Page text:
The case is anything but complicated: beauty doesn’t need a second reason to exist. The question, “is it art?” ought to be replaced permanently with “is it beautiful?” I took a course once literally called, “is it art?” We read Nietzsche, Kierkegaard, Dewey, all those hombres. Lovely reading, but I think the entire course could have been settled before it started by redirecting the question entirely—whether something is art is of, at best, second importance. Mind you, the writing was beautiful so settling the question was irrelevant. Still, those who care about whether or not something can be called “art” are free to do so, but I’d much rather behold something beautiful that isn’t art than something hideous which technically is.
I saw a canvas in a gallery a couple weeks ago that was almost as white as the day it left the factory. Almost totally unaltered, it showed open contempt for beauty. If the “artist” had something very pertinent or urgent to say, they missed the opportunity to say it in the painting. How curious! If I wasn’t so offended by the concept of an almost entirely neglected canvas selling for $1200 I might have read the accompanying blurb. I made a principled decision and refrained from that.
There’s something in this: if the art offers nothing to the eye and it means nothing to the mind without an accompanying blurb, then the canvas is better off as an essay, or perhaps a Tweet. Its creator chose the wrong medium. Visual art must offer something appealing to look at. You know, visual.
It doesn’t need to be cheery, like healthy looking fruit in a bowl or a lovely landscape. The emphasis is on the presence of aesthetic consideration. There’s no rule the content can’t be political or whatever else. But there is no cause higher than beauty. Whoever neglects beauty is second-rate at best. Even Orwell, commonly considered the best political writer of the 20th century, made turning political writing into art his explicit goal. He knew that pamphleteering was not art, however effective it may be.
Art that tries to communicate something without being beautiful is the literary equivalent of a menu. Smart left-wingers read Waugh, Eliot and Pound despite knowing they were reactionaries. Hitchens’ opponents describe the same enjoyment from reading him, even if they disagree with his politics. In hockey, all goals count the same no matter how they go in. But what kind of monster sees a garbage rebound goal the same way as a Crosby dangle?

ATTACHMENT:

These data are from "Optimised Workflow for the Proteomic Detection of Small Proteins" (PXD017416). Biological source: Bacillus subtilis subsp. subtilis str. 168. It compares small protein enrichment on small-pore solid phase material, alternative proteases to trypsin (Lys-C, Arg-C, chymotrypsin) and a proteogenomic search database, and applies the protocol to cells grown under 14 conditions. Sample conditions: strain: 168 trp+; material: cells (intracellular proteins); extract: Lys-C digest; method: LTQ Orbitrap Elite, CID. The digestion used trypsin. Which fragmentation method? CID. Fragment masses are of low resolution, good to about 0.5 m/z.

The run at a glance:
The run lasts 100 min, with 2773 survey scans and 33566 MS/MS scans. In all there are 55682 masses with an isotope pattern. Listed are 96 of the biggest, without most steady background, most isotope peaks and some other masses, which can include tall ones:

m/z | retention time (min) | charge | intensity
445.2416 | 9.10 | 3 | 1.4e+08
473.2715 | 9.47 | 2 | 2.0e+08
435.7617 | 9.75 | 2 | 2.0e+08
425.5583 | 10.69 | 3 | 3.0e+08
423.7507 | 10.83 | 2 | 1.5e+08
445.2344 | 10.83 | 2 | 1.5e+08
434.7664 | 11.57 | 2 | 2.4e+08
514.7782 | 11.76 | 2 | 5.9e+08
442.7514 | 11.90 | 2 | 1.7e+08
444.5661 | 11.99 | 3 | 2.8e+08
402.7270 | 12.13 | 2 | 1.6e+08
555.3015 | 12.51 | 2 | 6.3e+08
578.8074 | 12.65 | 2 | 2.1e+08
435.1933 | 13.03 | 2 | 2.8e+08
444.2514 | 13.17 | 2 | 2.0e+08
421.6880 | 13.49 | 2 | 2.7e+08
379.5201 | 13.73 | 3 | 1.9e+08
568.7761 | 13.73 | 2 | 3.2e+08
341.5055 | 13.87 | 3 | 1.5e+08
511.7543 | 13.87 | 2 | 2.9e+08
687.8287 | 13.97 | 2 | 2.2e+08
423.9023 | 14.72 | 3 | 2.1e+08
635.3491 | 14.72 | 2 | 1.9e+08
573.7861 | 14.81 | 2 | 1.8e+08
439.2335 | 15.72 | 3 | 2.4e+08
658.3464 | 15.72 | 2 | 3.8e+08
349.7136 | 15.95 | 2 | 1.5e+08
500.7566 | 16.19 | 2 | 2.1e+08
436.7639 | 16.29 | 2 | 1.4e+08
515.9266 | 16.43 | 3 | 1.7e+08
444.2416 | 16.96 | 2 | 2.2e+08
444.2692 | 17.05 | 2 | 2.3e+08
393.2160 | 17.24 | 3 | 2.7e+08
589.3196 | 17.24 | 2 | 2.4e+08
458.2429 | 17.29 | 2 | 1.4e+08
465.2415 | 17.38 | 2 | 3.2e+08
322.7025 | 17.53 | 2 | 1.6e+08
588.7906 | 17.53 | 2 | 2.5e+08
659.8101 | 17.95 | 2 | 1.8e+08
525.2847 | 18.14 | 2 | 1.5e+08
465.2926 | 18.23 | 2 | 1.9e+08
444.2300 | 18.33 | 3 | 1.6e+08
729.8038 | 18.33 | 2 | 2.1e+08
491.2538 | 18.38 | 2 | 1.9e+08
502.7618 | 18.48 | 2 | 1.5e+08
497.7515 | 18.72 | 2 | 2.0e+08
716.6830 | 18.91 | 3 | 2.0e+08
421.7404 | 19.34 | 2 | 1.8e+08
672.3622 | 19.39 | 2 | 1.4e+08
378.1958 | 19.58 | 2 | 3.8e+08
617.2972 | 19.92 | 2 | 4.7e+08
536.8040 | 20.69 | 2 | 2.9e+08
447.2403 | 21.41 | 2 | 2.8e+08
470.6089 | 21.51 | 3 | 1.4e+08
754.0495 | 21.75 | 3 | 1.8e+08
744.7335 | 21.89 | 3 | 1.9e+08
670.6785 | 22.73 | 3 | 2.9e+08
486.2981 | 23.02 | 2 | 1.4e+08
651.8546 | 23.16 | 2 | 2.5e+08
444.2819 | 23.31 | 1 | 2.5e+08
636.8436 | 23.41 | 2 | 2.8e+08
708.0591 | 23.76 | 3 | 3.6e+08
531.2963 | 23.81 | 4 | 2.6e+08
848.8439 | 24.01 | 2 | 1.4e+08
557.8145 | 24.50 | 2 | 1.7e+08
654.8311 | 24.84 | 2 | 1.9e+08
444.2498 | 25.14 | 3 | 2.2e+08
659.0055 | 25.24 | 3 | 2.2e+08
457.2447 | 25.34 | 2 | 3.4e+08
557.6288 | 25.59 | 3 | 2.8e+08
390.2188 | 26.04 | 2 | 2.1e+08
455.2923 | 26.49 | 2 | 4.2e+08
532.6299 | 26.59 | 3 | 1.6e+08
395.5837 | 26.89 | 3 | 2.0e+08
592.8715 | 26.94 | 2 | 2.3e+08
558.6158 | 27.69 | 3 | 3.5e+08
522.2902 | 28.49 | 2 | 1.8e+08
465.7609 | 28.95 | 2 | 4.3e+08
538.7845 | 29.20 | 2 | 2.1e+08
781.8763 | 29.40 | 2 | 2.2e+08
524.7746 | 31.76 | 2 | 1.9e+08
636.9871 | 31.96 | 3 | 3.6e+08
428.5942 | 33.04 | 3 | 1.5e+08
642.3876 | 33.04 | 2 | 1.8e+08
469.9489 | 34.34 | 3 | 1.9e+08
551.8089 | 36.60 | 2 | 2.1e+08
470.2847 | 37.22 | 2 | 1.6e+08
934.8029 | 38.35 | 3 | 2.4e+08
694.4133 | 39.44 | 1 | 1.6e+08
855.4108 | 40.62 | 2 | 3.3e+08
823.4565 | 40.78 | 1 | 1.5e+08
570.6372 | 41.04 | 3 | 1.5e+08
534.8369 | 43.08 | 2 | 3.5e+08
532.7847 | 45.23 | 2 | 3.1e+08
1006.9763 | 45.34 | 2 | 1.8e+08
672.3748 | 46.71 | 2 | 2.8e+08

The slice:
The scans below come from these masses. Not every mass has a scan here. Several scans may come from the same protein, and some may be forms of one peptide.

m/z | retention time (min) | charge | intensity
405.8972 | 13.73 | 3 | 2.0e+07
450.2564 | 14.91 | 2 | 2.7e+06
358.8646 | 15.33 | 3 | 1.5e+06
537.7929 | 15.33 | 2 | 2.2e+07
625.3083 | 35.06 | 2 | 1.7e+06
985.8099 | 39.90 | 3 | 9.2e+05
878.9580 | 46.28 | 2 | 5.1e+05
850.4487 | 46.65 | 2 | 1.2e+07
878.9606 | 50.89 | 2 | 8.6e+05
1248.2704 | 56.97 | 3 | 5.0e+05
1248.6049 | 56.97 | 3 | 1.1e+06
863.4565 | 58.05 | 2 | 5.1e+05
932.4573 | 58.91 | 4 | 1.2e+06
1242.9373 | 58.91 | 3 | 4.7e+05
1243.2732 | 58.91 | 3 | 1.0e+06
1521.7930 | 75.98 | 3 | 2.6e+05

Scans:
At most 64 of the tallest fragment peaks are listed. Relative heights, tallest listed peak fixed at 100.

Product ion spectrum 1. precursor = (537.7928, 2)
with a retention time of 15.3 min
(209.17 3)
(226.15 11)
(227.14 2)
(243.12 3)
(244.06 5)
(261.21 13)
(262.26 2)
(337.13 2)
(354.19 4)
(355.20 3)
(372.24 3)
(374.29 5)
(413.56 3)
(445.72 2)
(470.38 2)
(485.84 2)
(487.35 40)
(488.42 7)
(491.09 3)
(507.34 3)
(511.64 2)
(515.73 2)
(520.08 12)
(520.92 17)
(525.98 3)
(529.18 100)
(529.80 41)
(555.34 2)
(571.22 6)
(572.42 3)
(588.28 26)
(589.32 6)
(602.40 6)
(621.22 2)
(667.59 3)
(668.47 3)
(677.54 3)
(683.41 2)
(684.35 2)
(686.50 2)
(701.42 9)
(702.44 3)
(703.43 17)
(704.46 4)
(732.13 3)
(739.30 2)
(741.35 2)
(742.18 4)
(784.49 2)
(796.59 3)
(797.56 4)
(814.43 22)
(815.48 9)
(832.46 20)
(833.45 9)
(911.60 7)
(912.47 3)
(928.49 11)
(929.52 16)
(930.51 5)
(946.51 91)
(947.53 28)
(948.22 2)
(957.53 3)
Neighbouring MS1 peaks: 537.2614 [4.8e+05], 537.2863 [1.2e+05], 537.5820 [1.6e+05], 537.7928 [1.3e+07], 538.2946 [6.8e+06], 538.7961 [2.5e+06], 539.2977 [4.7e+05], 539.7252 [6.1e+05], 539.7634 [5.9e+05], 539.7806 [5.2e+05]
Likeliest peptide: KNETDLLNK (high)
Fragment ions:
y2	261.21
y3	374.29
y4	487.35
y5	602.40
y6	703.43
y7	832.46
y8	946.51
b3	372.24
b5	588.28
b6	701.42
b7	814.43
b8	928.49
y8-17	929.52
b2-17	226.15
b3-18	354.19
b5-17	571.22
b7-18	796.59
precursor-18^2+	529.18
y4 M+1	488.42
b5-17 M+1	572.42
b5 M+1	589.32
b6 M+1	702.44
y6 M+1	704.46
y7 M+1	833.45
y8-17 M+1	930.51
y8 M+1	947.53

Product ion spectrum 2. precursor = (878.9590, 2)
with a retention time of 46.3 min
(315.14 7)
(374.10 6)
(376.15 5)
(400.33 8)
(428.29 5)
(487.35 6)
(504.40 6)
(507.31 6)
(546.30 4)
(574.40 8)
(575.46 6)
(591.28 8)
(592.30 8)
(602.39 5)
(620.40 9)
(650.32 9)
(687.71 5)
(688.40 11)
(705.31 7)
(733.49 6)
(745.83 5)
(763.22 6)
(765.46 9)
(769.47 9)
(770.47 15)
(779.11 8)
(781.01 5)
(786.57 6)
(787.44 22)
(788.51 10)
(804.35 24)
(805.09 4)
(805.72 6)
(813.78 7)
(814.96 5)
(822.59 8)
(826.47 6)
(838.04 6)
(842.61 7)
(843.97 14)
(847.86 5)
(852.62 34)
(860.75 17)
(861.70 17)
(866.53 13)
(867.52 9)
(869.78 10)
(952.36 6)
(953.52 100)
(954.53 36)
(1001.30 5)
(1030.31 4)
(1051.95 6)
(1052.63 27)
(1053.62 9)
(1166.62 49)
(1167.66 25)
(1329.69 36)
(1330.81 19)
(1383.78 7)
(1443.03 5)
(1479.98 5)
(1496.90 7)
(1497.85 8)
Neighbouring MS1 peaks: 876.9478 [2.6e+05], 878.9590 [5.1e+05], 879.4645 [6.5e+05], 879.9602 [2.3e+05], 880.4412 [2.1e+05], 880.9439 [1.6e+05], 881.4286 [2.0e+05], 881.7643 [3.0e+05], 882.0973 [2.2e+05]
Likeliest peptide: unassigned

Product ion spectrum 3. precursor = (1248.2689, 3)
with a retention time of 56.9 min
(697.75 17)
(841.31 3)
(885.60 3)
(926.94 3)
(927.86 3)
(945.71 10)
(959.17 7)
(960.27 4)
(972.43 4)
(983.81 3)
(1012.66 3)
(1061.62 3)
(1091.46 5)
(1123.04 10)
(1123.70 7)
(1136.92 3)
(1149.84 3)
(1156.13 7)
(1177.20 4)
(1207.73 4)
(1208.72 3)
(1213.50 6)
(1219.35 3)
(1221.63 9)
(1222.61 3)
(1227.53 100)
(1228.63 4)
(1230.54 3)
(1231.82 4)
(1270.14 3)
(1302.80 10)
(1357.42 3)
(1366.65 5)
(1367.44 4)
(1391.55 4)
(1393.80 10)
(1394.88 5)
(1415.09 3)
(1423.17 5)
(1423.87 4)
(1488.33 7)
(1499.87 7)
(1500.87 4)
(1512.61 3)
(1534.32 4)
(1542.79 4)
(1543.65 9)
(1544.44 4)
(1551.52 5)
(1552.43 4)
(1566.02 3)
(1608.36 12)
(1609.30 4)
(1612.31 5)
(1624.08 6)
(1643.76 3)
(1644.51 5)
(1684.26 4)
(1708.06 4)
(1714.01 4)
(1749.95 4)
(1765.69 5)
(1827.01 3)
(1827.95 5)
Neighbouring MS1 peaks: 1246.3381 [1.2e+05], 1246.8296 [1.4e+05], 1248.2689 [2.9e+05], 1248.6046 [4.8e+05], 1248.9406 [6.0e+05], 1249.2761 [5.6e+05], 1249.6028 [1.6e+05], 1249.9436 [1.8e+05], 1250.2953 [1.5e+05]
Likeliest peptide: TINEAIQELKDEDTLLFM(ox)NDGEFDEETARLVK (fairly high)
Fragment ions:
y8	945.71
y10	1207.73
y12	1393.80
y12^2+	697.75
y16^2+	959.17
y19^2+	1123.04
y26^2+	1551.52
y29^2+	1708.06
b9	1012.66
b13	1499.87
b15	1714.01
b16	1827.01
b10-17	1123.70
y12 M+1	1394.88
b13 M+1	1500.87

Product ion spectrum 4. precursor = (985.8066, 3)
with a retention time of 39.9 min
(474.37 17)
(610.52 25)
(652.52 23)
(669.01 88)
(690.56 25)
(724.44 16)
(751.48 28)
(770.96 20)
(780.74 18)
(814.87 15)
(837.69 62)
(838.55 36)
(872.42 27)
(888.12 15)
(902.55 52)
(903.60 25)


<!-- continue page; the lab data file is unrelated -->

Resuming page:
Beauty doesn’t need an established art form to exist. I applaud the sandwich maker who makes a mustard smiley face, but I take my hat off to the artist who makes mustard eyebrows! Of course the sandwich tastes the same, and the face becomes invisible and then immediately mashed out of existence, but, like Crosby’s goal, beauty doesn’t need to exist because it has no purpose outside itself. That is its charm—it is fleeting and entirely unnecessary.
I’m not here to say what is or isn’t beautiful, but do your homework. Great people have been at this a long time. Humility, please! So find beauty wherever you want, so long as you look for it. Search widely and deeply and slowly. Luxuriate in beauty when you find it, and when you go to create art yourself you’ll likely end up doing something beautiful. For a position claiming to be of the radical centre, loving and absorbing artists whose work have endured for centuries doesn’t seem like a very radical idea. Remember: ignore the pseudo-intelligence from kooks, idiots and frauds of all stripes. Don’t be taken in by bohemian lifestyles or dignified letters preceding the name of an acadumbic. Naturally, I close with Keats’ immortal ending to his poem, “Ode to a Grecian Urn”:
’Beauty is truth, truth beauty,’ –that is all
Ye know on Earth, and all ye need to know.